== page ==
The trip to Yorkshire was a huge turning point. Just three weeks after London, the team’s game had gone to a new level. I have never witnessed such swift progress by a group of players in 25 years of coaching.

3x3 as a format is so good at highlighting to a player what they need to improve on, both defensively and offensively, and really focusing players into their training.

Ball Out provided the players with an excellent 3x3 outlet

Battling the size gap

Leeds was a fantastic tournament with access to a four court indoor sports halls and 15 teams in the U16 boys category. The WBS boys went on an unbeaten run, winning on the buzzer, winning in overtime, but beating teams they would have struggled against just a few weeks before.

Their fantastic run of five wins out of five came to an end at the semi-final stage following a narrow defeat, but the players were ecstatic as they had finished third and qualified for the National finals!

Circling back to where it all began in Finsbury Park for the National Finals, the set up was amazing and the finals where such a brilliant atmosphere, with great music, live-streaming on the show court (a proper 3x3 court lay out, I should add), and much more.  As usual the Ball Out events are really well run and this was no exception even though there were so many teams competing - 32 in the U16 category alone.

The WBS players were 14, 15, 15 and 16, so three of the quartet will still be eligible for the U16s next summer. It did mean that size disadvantage was something the boys had got used to and this became even more apparent now the team had reached the tour’s finale.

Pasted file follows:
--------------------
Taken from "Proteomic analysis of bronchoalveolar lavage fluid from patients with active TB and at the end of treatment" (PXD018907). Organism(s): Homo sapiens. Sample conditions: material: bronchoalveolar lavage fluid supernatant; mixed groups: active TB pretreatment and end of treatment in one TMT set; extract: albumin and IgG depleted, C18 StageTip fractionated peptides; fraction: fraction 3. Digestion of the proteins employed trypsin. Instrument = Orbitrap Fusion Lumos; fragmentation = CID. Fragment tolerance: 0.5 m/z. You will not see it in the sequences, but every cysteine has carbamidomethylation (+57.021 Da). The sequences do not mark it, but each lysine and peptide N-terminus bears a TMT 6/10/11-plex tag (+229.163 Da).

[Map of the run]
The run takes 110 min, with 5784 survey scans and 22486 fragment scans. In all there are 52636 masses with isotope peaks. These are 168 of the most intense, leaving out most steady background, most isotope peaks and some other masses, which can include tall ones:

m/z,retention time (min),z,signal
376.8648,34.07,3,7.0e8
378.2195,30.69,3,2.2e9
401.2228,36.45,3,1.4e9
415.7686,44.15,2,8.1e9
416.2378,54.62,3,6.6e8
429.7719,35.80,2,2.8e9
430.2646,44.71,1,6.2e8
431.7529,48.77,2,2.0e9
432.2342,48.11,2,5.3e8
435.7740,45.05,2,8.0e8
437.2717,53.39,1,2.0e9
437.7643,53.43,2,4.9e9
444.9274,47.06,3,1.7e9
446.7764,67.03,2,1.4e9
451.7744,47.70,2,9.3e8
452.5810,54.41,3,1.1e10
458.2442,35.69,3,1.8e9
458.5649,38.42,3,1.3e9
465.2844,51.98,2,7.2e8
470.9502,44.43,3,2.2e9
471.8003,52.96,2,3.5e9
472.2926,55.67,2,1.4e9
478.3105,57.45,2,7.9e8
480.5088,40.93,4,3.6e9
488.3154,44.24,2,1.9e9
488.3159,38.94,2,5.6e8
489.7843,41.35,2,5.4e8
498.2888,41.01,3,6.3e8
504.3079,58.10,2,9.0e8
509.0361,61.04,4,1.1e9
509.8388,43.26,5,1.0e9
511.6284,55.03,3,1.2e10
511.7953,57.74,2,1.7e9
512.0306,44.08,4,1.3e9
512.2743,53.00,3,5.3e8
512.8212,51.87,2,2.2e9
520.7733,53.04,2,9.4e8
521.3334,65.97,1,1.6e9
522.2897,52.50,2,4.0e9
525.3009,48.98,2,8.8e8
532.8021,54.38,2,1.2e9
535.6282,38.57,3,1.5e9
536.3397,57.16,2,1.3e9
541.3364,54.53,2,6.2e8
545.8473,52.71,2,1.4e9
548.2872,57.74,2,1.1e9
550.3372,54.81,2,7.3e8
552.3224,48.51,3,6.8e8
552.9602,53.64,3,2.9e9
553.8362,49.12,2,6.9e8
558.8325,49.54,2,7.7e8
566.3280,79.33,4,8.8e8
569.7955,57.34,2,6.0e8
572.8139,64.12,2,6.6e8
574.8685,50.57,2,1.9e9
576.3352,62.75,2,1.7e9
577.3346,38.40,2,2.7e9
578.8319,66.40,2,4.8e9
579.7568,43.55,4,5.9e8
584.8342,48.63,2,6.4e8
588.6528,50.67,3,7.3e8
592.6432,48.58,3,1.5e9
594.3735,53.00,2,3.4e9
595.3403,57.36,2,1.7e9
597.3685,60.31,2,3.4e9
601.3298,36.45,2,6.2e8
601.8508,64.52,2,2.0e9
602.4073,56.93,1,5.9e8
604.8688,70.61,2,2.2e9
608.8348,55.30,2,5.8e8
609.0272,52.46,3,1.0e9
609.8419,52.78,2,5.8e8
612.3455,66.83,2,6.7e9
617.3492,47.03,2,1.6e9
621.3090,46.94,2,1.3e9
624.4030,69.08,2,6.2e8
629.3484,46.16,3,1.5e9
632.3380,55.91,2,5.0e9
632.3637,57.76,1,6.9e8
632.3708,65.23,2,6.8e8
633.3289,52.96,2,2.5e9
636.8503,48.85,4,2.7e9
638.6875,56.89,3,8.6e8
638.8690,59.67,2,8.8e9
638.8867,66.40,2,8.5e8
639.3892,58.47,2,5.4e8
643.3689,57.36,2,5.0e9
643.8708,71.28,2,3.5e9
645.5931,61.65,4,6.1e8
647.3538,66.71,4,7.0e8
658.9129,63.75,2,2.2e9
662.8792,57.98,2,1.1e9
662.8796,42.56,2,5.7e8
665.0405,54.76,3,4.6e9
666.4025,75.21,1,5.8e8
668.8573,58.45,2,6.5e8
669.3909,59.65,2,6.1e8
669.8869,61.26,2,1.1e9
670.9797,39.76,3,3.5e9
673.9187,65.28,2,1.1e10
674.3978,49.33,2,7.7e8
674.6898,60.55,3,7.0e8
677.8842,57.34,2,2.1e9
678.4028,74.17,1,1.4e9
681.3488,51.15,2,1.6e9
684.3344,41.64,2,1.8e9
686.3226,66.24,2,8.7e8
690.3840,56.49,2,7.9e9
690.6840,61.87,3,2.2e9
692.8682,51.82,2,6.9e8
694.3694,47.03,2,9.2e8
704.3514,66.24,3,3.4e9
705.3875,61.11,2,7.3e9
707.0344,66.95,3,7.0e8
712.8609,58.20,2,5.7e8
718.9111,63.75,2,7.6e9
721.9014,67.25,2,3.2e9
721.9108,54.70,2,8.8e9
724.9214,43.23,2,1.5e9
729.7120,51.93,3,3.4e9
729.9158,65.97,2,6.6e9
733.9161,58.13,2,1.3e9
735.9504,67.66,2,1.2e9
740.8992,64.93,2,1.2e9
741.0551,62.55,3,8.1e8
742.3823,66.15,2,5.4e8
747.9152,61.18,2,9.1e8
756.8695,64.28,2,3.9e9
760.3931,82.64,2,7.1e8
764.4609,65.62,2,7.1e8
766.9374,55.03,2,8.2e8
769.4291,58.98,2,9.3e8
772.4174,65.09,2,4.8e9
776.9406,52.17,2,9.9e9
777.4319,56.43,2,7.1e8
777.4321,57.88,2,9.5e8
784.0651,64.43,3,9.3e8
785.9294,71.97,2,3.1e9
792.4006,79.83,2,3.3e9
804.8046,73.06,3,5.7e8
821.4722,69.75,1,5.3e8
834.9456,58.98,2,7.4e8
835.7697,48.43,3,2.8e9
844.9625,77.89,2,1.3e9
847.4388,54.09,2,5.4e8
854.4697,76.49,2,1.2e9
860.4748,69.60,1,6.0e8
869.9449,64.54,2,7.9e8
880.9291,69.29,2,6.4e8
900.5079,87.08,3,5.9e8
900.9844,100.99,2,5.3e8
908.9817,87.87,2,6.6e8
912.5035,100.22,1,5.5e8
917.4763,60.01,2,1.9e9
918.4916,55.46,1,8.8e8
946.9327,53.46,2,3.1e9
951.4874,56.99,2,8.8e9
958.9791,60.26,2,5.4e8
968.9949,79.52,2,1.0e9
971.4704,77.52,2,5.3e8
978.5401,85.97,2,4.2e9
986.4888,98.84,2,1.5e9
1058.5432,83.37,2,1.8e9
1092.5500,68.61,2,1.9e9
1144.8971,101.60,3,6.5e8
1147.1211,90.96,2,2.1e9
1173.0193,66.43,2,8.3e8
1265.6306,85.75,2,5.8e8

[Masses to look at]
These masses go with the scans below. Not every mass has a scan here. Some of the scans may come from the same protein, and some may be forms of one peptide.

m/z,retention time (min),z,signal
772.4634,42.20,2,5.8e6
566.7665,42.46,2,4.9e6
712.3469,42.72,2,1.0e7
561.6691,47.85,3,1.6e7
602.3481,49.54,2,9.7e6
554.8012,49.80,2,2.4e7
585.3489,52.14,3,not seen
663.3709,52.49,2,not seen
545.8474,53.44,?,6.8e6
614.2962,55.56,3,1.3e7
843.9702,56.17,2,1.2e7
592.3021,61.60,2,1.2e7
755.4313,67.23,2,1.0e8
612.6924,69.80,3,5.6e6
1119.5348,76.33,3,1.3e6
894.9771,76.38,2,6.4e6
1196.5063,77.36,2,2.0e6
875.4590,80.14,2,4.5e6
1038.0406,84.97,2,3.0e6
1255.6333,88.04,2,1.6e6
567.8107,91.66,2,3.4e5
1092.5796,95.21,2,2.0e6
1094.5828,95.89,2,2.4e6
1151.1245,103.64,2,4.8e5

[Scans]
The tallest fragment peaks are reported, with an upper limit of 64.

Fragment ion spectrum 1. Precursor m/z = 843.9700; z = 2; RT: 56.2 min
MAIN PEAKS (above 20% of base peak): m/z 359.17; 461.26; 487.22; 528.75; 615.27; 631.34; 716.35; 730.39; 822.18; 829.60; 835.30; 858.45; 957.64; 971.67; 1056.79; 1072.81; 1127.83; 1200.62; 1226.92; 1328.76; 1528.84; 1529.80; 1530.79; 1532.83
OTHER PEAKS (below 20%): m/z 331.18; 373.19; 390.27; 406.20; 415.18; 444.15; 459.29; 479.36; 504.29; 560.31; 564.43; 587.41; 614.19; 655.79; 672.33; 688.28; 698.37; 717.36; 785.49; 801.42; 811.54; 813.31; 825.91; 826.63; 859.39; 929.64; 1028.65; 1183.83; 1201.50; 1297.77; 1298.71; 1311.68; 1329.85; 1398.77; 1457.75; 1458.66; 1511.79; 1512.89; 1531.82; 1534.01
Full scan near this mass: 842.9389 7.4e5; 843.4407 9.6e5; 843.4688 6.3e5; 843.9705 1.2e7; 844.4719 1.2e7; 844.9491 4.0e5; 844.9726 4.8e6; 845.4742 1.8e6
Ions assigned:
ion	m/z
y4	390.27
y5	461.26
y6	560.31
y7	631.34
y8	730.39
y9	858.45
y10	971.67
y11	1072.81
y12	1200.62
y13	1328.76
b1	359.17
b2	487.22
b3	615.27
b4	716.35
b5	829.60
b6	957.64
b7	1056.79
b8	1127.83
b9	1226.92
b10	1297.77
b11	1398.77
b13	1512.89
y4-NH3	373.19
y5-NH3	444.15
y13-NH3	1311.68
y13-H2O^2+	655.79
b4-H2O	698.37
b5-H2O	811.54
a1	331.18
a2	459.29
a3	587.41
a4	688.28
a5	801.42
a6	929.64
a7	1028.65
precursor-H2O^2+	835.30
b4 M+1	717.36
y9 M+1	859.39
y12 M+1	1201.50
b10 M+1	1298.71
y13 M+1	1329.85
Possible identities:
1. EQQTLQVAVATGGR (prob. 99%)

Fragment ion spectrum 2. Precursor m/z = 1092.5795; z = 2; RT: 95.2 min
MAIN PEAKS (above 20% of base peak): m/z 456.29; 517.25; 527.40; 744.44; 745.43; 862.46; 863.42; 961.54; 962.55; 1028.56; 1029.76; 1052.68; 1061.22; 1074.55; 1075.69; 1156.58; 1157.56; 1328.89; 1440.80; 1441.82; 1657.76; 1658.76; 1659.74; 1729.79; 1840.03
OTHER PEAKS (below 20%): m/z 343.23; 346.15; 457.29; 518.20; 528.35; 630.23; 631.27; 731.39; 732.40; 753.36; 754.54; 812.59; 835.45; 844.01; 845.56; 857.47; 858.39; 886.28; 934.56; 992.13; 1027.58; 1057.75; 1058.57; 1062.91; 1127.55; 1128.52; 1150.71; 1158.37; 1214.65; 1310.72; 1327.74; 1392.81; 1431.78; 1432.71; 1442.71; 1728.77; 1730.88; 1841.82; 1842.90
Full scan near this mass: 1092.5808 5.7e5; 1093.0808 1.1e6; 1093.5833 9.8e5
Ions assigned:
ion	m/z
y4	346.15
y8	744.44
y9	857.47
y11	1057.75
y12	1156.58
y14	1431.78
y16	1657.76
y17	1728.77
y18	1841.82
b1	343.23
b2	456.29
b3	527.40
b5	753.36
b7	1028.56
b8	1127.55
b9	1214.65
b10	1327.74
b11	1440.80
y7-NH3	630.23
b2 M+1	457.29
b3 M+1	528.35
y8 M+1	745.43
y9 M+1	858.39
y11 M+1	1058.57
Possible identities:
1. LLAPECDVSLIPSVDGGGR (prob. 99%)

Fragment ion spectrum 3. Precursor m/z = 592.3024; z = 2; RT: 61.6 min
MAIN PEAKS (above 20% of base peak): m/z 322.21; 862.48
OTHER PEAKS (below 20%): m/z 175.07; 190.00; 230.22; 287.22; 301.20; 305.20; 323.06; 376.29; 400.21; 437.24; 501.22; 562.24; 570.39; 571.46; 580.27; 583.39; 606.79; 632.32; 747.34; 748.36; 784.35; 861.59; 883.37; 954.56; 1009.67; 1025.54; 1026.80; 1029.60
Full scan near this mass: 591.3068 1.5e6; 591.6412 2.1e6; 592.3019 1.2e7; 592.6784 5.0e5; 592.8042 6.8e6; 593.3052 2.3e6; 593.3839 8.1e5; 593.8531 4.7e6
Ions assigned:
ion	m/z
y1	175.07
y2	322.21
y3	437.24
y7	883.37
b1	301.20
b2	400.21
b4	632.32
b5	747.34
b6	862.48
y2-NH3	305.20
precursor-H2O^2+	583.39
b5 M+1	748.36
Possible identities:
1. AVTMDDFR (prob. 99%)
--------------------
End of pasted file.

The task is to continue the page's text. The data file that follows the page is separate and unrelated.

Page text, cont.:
Stepping up to the Ball Out finals meant measuring up with some older, taller opposition


Eager to get their competition off to the best possible start, the boys lost a heartbreaker on the buzzer, going down 11-10 against a very tough, physical team. I was so proud of them as just a few weeks earlier they wouldn’t have stood a chance against this team and now they’d been just a basket away from toppling them.

Next they had to play “Four Headed Goat” who qualified as runners up from the London regional event, a sign of their quality. A tough opponent with a dominant post player, the WBS boys were ready for the challenge but were narrowly beaten once again, coming up short 11-14 to a team that would eventually finish third overall.

The final group game was another tough one with the boys losing 11-6 to finish 25th overall. Despite their results the boys were so pleased with themselves, realising how far they’d come on their 3x3 journey and how much they’d improved over just a few months.

National team interest

With Ball Out at a close, the boys still had two more 3x3 tournaments in Wales following the National Finals. They finished as runners up both times, losing 10-9 to the Welsh team players who beat them 15-1 in Swansea a few weeks earlier.

The Welsh selectors were obviously impressed by their play and invited Oli Wilson, Ben Ritson and Joe Ritson to Welsh National Junior team trials. Ben and Joe were successful in being picked for the U19 squad and Oli was selected for the U16 squad.

All four WBS players had a fantastic summer of basketball and improved far more than I or they would have ever expected. 3x3 is such a great game for accelerating player development and the Ball Out Tournaments are definitely one of the best ways to become involved with the format.

So do I think the boys proved the quote: 'players are made in the summer, teams are made in the season', this summer? I’d say yes, but I think at least 80% of their development came from simply competing in 3x3 every weekend.

What I can say for sure though is the players are now hooked and can’t wait for next summer!